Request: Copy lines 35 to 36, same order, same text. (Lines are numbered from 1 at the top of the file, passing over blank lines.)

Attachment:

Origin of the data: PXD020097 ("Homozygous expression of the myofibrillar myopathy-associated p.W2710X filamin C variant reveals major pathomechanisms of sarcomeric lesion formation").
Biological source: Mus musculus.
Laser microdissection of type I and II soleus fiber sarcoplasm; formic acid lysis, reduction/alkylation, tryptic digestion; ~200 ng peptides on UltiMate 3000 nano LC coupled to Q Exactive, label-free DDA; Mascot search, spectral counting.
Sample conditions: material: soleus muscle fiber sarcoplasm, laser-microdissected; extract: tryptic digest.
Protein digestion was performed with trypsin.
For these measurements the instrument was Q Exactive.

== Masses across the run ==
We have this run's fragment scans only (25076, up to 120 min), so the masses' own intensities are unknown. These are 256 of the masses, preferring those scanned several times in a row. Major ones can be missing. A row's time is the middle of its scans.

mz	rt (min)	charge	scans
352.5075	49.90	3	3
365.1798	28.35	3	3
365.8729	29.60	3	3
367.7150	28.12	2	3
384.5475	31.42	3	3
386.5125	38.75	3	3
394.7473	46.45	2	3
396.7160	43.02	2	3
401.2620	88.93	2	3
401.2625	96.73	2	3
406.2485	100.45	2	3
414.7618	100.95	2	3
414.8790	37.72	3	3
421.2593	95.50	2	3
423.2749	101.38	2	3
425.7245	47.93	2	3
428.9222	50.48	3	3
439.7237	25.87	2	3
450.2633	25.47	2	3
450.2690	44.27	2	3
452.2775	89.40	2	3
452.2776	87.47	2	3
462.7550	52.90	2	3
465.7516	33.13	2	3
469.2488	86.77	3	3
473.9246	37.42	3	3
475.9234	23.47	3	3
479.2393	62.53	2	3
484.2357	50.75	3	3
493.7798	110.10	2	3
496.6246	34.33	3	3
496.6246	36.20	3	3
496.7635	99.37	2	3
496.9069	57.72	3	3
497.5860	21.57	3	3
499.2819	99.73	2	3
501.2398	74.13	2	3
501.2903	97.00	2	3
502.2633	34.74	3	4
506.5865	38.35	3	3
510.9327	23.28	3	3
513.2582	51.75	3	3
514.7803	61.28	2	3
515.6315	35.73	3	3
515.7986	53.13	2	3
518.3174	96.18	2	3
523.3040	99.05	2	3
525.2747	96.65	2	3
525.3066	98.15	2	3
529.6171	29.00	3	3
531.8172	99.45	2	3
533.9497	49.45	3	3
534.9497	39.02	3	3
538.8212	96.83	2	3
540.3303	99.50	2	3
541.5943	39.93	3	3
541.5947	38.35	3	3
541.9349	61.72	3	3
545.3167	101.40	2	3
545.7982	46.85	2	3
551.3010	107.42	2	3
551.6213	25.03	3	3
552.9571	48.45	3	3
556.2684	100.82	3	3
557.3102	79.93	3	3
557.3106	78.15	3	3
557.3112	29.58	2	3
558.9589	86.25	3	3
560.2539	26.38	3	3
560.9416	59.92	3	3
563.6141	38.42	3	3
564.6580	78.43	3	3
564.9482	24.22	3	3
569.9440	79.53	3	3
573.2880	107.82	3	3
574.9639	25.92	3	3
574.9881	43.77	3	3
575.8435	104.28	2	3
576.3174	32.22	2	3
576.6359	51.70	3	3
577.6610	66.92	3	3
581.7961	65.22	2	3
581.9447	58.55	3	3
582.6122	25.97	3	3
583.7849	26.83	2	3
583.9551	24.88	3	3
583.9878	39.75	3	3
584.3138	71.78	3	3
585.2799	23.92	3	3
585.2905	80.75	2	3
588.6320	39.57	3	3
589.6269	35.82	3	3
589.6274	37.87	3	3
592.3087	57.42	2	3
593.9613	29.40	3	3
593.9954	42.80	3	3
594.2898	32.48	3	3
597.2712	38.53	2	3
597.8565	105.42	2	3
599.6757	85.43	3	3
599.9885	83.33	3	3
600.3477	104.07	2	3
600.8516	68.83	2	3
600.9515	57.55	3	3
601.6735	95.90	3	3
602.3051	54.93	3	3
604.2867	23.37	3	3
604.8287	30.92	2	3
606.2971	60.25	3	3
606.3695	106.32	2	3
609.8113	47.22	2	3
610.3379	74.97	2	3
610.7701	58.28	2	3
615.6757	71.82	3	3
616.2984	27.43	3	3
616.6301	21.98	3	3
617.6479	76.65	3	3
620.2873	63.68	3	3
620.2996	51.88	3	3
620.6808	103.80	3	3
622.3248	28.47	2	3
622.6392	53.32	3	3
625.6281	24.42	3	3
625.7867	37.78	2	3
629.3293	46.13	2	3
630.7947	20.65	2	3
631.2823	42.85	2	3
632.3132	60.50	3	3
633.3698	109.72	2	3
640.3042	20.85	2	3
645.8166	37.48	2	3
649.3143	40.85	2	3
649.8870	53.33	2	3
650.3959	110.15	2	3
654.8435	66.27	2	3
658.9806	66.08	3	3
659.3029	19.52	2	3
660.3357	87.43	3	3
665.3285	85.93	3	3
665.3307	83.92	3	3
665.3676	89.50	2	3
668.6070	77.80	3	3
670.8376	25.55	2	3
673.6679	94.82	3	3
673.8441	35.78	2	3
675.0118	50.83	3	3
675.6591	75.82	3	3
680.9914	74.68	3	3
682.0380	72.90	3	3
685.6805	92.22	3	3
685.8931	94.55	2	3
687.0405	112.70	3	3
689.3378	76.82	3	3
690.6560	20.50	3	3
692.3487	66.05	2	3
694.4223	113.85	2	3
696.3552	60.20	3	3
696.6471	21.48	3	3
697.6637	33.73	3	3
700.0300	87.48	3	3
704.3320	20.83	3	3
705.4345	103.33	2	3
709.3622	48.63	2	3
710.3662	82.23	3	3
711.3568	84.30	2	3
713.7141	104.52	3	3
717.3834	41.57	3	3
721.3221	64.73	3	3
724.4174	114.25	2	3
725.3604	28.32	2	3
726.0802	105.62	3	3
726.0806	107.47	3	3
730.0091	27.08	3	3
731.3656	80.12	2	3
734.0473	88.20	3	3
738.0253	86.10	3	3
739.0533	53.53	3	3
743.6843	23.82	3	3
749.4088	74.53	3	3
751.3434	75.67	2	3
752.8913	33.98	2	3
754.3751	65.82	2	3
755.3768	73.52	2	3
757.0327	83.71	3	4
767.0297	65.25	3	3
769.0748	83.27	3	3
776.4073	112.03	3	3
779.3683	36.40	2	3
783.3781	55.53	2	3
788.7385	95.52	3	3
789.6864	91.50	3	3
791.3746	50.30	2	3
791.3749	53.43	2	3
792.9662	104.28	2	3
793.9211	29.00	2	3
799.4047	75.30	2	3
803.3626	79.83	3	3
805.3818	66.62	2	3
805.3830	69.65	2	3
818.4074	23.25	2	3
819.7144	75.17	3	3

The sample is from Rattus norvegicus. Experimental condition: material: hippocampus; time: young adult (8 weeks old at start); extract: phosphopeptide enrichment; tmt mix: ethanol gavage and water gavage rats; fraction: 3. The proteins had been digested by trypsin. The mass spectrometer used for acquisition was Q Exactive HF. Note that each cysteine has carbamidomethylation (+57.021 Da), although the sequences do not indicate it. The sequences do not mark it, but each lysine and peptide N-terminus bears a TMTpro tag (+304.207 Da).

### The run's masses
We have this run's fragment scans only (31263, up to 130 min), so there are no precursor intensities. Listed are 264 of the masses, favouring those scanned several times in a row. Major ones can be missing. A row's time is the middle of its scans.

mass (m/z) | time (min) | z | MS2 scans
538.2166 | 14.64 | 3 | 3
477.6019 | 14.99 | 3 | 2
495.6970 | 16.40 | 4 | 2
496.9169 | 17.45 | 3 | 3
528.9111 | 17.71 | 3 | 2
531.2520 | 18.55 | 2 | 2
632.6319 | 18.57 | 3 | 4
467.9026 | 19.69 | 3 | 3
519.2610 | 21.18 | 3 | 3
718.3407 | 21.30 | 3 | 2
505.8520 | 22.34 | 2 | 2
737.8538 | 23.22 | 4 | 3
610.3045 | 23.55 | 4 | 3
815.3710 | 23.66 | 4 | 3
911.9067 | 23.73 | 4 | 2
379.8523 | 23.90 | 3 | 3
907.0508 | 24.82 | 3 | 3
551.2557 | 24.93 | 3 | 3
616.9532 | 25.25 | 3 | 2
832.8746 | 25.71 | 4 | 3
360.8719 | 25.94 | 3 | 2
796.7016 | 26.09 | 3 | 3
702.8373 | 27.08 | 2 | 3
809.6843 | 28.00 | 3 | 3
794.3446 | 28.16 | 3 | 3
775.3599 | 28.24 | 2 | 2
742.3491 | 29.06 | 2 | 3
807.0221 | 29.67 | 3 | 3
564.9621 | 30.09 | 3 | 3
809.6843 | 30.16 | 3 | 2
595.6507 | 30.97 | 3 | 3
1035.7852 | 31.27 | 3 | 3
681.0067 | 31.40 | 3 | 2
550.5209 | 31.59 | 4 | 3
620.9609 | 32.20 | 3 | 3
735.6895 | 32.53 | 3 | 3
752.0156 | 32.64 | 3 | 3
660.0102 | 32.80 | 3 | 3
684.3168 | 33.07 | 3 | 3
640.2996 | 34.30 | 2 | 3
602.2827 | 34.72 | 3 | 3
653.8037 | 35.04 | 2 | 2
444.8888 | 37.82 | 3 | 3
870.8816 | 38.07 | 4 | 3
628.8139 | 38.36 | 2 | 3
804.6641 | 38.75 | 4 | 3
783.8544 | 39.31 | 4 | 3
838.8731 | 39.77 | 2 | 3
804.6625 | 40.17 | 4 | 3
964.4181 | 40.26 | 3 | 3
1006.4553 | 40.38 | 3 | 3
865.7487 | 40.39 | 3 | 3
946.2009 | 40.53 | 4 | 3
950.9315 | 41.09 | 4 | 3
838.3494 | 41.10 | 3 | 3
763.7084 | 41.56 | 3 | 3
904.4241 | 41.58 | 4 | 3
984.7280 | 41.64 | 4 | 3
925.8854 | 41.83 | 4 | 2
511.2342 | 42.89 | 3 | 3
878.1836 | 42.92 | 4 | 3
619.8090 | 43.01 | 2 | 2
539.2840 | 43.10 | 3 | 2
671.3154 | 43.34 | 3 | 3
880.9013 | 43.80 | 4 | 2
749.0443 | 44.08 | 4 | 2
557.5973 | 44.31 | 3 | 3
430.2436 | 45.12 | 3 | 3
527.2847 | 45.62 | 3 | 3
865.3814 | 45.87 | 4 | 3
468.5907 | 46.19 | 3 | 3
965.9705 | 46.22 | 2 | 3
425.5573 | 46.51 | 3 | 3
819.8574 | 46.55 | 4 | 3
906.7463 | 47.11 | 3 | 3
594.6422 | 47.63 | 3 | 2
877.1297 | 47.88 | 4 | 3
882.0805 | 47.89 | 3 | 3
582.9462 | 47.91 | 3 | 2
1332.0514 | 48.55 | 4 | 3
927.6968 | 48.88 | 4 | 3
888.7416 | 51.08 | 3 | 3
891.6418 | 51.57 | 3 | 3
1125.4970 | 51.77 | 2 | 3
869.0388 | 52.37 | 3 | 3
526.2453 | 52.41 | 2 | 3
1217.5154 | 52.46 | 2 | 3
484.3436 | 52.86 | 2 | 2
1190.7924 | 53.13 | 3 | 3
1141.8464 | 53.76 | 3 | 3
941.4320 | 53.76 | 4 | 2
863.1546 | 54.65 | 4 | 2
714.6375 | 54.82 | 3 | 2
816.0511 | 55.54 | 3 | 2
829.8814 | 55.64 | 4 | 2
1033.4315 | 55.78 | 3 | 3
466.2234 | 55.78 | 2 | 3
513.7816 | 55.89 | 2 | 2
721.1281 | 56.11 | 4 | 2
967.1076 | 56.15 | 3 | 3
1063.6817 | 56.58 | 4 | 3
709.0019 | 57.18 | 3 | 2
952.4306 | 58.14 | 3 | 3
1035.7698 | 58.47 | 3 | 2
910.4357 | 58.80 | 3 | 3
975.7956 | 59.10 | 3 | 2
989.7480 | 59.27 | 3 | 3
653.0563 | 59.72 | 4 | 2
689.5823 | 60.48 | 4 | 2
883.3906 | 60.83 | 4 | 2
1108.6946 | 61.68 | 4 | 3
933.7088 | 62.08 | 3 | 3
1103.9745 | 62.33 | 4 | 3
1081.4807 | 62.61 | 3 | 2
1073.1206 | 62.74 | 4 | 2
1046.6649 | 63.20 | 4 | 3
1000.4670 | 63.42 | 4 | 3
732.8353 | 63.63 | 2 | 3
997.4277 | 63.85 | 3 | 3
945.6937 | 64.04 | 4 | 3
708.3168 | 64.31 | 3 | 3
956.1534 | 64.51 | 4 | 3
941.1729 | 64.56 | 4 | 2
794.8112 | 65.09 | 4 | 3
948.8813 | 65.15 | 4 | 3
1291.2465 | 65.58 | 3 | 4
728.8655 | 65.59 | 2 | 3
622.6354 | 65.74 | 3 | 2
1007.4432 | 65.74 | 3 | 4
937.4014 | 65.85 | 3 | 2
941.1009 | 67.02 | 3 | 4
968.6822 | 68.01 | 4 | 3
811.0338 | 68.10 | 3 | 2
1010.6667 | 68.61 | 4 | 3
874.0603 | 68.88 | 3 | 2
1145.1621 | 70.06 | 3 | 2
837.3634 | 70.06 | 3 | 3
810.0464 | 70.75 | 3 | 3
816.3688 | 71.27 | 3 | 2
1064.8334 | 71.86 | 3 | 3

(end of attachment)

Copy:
473.9246	37.42	3	3
475.9234	23.47	3	3